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1 in 2 Aussies thinks lenders should track borrowers’ financial health

Half of Australians believe credit providers should proactively monitor their customers’ financial health to pre-empt hardship, according to a new survey.

The research from information services company Experian, based on a survey of 1,000 consumers, has revealed that the majority (80 per cent) of borrowers do not know if their credit providers monitor their financial health – despite half believing they should, to prevent hardship.

Further, not many consumers were not aware that some lenders can detect financial strain at an early stage. Around half (44 per cent) thought they are only identified as being in hardship once they default on a payment.

A fifth believed it is only possible if they contact the lender themselves, while one in 10 thought things like change in income or spending habits could be a trigger.

But some lenders may be able to detect financial stress through a loss or drop in income, greater reliance on savings, a shift in spending to high-priority items and an appetite for high-cost loans.

Around two-fifths (39 per cent) of consumers thought lenders should proactively identify people who could be headed towards financial hardship, while 46 per cent said there should be earlier communication with people who could be headed towards hardship.

The belief that lenders should continuously monitor a customer’s financial position was strongest for home loans, with 55 per cent of survey respondents agreeing. Credit cards followed (52 per cent), along with personal loans (49 per cent) and buy now, pay later (43 per cent).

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Mathew Demetriou, general manager of decision analytics at Experian Australia and New Zealand, argued that credit providers should be able to see all of the products a customer may have across different institutions, as a “customer may look healthy in one portfolio but looks different in another”.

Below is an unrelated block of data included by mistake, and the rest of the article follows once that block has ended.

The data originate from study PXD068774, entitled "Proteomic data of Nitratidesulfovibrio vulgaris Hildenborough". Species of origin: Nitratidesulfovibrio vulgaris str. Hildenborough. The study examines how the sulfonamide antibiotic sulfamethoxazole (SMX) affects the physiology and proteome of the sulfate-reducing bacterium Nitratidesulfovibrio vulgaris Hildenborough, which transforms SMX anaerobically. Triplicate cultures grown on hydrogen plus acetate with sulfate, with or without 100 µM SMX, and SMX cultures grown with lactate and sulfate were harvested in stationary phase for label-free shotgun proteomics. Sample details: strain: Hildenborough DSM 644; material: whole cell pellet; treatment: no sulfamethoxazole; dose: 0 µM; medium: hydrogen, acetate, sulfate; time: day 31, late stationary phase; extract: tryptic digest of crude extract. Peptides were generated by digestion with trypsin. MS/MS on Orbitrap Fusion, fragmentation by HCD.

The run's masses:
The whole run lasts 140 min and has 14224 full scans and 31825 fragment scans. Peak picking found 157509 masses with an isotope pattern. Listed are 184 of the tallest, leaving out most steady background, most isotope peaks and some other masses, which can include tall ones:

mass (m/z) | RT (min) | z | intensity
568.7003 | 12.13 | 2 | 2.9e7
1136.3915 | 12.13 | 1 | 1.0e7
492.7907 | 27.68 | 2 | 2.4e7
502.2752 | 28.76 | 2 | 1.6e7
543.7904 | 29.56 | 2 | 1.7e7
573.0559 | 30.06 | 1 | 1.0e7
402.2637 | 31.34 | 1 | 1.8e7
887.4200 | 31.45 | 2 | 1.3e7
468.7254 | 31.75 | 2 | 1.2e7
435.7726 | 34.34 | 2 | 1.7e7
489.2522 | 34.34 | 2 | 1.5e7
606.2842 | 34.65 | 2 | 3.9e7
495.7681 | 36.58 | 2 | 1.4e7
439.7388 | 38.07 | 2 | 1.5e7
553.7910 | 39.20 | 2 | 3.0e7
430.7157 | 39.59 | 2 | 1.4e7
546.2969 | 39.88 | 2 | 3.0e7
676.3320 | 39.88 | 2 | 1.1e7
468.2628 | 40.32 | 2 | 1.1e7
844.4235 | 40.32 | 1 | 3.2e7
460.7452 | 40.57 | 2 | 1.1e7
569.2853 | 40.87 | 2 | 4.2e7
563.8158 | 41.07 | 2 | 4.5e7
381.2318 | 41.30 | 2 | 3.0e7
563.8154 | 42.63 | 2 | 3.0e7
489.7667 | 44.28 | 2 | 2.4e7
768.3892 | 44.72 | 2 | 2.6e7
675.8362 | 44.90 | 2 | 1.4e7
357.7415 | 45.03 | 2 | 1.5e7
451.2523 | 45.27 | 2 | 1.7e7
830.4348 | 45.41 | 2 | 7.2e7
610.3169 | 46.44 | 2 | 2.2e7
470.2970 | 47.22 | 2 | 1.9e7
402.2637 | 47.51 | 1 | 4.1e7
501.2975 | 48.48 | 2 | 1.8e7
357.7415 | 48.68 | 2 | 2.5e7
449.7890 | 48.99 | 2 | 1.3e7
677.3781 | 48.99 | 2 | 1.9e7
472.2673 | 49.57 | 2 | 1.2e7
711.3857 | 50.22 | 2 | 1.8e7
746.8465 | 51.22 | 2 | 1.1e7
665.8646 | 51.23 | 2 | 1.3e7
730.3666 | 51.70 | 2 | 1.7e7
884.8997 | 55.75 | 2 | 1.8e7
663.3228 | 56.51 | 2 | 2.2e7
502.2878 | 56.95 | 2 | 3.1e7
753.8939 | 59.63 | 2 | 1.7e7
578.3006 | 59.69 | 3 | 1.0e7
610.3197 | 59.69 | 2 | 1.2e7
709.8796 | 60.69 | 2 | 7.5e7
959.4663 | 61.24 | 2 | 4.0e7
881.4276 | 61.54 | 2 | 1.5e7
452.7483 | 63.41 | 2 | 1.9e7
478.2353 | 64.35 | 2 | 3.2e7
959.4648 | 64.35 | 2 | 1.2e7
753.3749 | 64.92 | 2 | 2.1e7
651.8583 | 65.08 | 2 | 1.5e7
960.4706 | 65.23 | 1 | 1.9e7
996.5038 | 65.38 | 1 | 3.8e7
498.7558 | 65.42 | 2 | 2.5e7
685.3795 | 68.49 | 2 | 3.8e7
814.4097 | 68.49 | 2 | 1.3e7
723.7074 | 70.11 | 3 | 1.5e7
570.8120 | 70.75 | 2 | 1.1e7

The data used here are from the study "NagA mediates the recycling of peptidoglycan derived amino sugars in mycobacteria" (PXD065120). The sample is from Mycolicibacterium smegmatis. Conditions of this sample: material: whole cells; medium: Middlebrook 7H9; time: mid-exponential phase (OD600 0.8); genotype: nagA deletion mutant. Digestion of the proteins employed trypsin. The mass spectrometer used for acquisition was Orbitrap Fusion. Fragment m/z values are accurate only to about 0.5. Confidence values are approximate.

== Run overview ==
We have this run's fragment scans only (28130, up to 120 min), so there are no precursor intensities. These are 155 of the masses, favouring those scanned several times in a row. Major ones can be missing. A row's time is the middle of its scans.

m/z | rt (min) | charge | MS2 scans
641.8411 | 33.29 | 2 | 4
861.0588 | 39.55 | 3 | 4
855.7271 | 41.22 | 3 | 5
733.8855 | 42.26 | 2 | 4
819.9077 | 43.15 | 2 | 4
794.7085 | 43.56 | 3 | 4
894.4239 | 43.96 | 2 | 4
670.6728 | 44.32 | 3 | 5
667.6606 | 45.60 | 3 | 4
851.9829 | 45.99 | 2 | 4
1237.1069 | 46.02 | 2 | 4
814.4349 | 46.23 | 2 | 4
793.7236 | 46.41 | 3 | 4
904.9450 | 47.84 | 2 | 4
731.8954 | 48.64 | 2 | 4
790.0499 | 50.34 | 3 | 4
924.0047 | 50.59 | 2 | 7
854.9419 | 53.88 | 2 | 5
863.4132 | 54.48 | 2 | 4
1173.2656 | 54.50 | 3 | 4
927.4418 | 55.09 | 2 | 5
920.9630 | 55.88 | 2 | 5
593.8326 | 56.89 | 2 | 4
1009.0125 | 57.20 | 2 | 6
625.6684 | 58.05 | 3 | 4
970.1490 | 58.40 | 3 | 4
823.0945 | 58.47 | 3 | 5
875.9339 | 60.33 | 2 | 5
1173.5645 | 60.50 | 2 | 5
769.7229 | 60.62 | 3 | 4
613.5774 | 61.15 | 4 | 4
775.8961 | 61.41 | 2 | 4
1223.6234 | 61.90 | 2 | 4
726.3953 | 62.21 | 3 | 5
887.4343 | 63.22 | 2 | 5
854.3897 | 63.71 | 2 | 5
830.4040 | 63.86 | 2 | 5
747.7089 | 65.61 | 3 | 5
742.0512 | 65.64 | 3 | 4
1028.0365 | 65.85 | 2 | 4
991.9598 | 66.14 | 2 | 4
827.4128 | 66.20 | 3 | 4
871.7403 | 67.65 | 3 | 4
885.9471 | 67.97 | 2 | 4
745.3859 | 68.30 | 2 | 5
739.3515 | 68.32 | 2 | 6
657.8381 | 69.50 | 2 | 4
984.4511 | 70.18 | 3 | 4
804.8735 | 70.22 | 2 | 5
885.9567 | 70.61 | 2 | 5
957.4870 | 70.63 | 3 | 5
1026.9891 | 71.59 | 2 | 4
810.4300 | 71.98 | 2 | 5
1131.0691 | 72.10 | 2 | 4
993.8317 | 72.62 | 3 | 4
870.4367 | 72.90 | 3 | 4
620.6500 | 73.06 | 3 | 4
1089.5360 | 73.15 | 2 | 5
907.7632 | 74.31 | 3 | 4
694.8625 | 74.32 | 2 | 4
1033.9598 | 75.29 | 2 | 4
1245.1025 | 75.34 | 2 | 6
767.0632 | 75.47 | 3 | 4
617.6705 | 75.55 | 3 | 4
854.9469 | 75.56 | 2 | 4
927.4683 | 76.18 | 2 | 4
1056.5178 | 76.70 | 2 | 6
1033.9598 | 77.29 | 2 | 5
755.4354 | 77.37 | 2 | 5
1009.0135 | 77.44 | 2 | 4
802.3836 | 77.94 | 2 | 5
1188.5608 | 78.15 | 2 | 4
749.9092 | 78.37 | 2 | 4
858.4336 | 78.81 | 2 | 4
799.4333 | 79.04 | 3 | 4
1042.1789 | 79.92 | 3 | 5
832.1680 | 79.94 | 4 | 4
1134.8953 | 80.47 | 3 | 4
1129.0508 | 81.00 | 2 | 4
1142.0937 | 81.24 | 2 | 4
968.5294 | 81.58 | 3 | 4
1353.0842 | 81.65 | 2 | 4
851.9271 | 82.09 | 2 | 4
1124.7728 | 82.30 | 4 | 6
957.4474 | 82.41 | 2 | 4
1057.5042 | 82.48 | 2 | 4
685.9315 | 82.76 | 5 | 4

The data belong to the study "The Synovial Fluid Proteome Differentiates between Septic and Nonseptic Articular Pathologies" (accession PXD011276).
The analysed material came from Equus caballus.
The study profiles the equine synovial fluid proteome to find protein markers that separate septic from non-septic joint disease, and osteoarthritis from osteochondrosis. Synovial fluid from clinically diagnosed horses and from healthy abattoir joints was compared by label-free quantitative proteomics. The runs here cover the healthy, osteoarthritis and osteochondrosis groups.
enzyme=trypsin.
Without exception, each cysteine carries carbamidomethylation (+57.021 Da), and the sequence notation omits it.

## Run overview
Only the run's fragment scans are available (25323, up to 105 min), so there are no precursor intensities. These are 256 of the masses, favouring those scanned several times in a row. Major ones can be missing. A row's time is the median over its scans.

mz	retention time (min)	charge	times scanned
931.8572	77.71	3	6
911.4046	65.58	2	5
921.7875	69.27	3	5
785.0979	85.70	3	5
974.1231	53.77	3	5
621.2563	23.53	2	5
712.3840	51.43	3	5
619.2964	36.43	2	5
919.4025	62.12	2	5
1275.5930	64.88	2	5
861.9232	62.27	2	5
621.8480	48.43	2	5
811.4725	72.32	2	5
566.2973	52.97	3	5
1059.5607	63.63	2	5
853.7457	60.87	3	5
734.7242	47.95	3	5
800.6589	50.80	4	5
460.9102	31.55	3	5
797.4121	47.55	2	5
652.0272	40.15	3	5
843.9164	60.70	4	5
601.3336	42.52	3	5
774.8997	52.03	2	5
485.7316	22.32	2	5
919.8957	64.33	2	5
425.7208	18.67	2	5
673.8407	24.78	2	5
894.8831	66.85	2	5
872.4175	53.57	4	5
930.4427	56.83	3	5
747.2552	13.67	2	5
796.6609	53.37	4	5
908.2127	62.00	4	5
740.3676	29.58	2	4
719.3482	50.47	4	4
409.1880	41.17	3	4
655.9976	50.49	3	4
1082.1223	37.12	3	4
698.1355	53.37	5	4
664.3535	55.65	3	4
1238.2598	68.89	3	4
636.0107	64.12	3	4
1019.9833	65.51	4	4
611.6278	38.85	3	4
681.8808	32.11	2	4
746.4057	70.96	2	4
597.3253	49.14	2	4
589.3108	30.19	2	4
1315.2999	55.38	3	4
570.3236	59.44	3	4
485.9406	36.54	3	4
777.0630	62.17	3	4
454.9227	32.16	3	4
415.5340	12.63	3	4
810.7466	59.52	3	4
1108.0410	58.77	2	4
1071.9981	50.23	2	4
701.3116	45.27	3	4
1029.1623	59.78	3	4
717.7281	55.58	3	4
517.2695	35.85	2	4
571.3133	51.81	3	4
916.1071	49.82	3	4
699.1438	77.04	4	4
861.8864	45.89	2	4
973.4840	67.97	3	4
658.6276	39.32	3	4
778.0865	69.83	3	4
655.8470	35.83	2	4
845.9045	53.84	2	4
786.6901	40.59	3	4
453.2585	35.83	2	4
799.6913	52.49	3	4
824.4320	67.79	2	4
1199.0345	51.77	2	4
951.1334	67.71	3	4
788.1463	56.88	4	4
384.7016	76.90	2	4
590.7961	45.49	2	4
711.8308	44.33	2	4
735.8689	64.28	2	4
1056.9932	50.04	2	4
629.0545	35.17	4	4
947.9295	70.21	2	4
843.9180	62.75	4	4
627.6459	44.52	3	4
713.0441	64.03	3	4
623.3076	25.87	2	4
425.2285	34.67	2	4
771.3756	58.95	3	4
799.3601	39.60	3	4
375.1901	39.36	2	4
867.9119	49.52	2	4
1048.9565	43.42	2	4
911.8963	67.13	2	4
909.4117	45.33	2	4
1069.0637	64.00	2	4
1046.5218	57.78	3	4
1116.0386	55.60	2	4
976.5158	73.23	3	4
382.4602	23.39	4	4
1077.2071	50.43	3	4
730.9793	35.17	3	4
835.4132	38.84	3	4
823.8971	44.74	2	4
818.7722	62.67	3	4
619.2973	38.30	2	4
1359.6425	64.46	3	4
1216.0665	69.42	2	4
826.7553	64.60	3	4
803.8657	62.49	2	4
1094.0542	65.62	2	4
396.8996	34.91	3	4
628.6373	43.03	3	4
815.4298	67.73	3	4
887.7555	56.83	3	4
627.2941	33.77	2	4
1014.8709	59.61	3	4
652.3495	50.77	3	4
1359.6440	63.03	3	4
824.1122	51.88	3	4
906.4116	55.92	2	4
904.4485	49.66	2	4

“Using data and analytics to fully understand a customer’s current circumstances, needs and preferences and combining this with automated decisioning can help lenders deliver personalised treatment plans quickly and at scale, and reach customers on their terms,” Mr Demetriou said.

“This gives every customer the support they need, whether they’re in the recovery process already, or better yet, to help them avoid it in the first place.”

However, three in five consumers felt lenders had done a good job in 2020 providing financial hardship assistance to those that needed it, with more than half saying more support would be needed this year.

Half of consumers thought lenders could offer more flexible payment holidays or deferral plans, to support people facing financial hardship.

“Proactive assessment doesn’t just show genuine care for customers and cement your reputation as a fair and socially responsible business, it is crucial in being able to identify and assist those who may be financially vulnerable and at risk of facing hardship.

“Ultimately, it helps lenders make appropriate lending decisions for each individual and offer the right support at the right time, while also giving customers confidence they are supporting them at all times.”

On people who are facing financial hardship, two-fifths of respondents thought there should be more alternative ways for them to communicate with their provider.

Nearly a third (32 per cent) thought offering a mix of digital and phone conversations was best, while two-fifths would prefer only chatting over the phone. One in five said they would prefer to seek support via digital channels only.

Mr Demetriou commented it is “critical” for providers to offer multiple channels for communication, including self-service options.

[Related: Ex-ASIC manager to review banking code watchdog]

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